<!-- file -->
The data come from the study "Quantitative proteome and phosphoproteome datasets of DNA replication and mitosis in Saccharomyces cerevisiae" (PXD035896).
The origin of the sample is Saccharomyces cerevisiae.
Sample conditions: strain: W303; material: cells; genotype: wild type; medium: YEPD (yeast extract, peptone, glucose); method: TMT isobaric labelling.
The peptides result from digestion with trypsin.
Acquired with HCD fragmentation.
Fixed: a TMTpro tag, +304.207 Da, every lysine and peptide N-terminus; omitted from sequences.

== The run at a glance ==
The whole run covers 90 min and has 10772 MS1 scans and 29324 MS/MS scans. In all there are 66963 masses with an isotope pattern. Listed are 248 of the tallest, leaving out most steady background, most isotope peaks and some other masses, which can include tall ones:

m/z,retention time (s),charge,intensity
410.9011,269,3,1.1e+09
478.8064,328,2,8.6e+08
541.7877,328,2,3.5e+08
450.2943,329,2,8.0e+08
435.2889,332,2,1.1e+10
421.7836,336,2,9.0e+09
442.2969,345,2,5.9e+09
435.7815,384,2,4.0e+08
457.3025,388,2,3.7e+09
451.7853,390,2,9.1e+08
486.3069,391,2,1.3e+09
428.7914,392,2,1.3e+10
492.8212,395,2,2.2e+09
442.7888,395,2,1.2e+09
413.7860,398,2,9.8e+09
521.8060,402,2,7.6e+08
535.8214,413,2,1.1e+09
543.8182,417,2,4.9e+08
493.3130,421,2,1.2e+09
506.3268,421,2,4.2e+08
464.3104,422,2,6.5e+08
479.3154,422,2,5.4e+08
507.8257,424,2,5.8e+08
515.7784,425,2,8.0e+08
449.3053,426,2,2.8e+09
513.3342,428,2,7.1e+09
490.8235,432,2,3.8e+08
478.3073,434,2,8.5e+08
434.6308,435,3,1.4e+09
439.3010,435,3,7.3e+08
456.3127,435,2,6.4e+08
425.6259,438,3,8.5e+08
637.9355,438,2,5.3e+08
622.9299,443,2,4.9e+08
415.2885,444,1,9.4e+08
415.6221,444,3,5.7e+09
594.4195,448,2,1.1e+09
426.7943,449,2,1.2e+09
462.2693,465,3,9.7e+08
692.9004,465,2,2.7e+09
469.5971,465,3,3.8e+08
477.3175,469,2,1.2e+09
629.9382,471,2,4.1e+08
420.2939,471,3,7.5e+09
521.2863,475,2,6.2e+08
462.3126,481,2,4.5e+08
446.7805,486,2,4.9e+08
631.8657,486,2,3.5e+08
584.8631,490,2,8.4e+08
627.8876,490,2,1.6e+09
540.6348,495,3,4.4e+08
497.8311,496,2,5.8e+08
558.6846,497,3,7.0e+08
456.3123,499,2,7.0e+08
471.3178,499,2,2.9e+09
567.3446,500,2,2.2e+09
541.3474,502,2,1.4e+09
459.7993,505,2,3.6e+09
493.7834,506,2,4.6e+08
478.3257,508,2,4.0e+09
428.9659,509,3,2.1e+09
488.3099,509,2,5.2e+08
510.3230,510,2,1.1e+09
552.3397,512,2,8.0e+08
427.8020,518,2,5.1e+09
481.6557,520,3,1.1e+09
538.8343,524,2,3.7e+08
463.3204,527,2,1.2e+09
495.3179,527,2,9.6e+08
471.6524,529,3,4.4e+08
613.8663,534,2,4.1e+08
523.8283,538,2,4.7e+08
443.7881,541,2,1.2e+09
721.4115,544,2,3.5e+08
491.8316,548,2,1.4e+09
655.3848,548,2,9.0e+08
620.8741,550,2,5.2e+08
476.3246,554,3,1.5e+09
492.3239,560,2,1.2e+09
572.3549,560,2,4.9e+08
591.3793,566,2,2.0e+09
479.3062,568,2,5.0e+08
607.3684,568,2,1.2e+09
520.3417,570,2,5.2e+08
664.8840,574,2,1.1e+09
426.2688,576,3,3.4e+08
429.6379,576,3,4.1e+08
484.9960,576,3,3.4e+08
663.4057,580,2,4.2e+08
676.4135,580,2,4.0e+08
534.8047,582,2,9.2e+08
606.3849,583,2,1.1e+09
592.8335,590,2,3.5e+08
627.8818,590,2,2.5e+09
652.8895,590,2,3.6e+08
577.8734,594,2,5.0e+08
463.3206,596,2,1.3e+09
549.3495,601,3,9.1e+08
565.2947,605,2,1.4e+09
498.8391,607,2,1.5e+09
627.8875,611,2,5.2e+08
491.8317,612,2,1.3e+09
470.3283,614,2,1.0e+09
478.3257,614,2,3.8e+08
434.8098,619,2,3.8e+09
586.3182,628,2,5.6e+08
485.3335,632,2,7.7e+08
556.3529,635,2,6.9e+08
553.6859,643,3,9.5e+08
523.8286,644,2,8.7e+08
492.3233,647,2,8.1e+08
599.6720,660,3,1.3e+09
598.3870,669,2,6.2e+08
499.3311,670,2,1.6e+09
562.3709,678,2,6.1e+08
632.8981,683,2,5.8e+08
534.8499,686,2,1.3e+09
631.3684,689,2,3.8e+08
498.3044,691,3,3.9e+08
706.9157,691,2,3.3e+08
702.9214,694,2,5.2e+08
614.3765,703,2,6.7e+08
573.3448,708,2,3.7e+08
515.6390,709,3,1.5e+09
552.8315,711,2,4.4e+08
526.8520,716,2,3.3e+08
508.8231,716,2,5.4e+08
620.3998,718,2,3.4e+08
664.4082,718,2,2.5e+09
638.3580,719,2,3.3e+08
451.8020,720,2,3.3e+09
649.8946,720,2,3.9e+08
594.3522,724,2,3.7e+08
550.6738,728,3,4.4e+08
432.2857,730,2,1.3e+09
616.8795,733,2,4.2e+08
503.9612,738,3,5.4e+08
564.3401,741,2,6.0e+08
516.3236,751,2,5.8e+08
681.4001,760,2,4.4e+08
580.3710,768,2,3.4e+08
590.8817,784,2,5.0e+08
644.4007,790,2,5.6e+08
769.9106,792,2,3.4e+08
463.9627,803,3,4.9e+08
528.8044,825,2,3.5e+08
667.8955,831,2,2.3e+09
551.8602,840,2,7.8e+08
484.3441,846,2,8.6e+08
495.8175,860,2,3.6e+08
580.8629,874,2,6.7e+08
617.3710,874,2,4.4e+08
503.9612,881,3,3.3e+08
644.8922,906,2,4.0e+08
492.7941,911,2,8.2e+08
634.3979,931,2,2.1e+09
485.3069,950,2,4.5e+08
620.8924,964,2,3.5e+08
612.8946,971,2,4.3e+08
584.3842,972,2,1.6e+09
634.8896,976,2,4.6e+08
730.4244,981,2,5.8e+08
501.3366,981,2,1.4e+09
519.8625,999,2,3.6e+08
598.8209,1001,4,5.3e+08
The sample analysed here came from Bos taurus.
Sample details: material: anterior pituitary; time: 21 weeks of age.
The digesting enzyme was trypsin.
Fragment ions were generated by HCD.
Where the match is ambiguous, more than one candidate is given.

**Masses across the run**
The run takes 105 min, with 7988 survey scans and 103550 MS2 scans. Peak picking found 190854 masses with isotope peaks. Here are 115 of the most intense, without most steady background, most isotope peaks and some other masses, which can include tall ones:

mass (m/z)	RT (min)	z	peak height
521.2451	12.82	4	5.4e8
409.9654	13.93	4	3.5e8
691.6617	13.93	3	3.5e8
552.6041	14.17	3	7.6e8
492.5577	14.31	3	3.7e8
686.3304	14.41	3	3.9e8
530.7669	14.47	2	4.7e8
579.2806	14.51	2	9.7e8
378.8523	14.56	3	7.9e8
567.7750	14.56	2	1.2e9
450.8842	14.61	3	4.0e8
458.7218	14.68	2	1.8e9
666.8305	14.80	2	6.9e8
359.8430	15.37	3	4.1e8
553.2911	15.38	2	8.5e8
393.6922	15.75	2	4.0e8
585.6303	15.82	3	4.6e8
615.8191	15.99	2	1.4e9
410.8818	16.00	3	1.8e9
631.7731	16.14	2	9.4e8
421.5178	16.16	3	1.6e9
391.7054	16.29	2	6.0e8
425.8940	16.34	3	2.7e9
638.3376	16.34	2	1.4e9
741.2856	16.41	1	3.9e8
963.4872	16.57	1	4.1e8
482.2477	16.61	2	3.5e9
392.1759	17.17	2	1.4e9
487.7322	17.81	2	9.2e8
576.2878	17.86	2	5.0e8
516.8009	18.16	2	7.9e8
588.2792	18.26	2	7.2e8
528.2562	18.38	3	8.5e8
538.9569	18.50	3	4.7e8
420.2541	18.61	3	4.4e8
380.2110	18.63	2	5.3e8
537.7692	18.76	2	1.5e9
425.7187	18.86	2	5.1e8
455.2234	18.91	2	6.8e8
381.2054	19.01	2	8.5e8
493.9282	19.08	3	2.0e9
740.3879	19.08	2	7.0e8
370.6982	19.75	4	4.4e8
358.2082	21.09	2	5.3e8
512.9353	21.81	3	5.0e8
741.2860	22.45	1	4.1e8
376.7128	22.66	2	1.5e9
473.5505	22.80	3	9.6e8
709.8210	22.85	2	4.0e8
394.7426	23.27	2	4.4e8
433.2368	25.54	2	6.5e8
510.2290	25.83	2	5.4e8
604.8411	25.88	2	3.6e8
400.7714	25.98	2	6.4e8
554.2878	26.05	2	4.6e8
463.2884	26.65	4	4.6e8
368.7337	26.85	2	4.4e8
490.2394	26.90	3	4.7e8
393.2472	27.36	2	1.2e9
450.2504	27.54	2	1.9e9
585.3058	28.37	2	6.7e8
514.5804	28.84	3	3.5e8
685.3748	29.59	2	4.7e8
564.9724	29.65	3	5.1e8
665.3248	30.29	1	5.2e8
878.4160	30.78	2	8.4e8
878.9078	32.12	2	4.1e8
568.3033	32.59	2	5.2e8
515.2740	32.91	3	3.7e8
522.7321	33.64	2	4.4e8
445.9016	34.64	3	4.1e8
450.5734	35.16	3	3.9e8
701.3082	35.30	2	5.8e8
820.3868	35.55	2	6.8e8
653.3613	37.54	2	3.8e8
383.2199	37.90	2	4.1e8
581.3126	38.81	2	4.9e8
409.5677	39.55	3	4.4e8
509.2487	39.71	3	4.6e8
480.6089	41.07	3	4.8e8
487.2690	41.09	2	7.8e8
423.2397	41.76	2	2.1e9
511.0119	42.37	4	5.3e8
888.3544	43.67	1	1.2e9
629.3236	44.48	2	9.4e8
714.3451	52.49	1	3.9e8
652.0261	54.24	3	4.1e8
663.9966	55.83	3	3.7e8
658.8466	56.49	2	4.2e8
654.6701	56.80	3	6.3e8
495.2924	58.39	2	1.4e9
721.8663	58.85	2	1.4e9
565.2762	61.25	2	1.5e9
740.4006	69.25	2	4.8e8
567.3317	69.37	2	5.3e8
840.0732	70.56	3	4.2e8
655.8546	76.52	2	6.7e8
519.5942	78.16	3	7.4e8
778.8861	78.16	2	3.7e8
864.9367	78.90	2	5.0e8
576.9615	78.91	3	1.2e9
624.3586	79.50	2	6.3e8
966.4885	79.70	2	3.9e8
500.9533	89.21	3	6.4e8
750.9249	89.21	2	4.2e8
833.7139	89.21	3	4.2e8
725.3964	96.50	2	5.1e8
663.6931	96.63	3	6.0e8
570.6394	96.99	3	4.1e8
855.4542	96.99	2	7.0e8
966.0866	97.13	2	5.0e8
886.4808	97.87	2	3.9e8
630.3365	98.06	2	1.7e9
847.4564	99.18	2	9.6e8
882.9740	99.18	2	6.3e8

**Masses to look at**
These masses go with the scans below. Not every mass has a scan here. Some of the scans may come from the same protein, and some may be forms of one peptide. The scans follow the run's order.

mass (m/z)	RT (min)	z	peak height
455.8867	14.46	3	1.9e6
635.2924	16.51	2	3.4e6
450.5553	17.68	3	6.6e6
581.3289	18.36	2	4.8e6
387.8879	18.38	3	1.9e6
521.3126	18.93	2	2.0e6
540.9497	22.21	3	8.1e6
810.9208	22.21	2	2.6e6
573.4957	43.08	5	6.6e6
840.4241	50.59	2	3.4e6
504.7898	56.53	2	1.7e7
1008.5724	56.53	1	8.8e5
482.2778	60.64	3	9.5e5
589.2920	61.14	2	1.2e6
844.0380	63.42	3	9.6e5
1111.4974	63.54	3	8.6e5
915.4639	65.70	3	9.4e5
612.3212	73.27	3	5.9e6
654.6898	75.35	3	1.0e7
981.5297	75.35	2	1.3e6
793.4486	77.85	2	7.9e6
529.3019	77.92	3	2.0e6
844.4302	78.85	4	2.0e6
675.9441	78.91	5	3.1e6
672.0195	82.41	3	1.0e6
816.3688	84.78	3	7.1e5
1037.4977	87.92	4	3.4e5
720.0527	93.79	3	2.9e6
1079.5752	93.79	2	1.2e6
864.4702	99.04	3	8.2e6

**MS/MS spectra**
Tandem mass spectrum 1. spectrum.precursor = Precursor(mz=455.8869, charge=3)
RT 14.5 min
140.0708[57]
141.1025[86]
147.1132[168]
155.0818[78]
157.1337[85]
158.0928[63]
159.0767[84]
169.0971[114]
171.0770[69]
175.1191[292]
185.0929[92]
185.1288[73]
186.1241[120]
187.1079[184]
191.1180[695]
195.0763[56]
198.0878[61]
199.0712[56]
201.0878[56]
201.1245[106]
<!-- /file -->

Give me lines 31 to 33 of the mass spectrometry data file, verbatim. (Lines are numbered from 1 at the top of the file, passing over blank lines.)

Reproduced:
479.3154,422,2,5.4e+08
507.8257,424,2,5.8e+08
515.7784,425,2,8.0e+08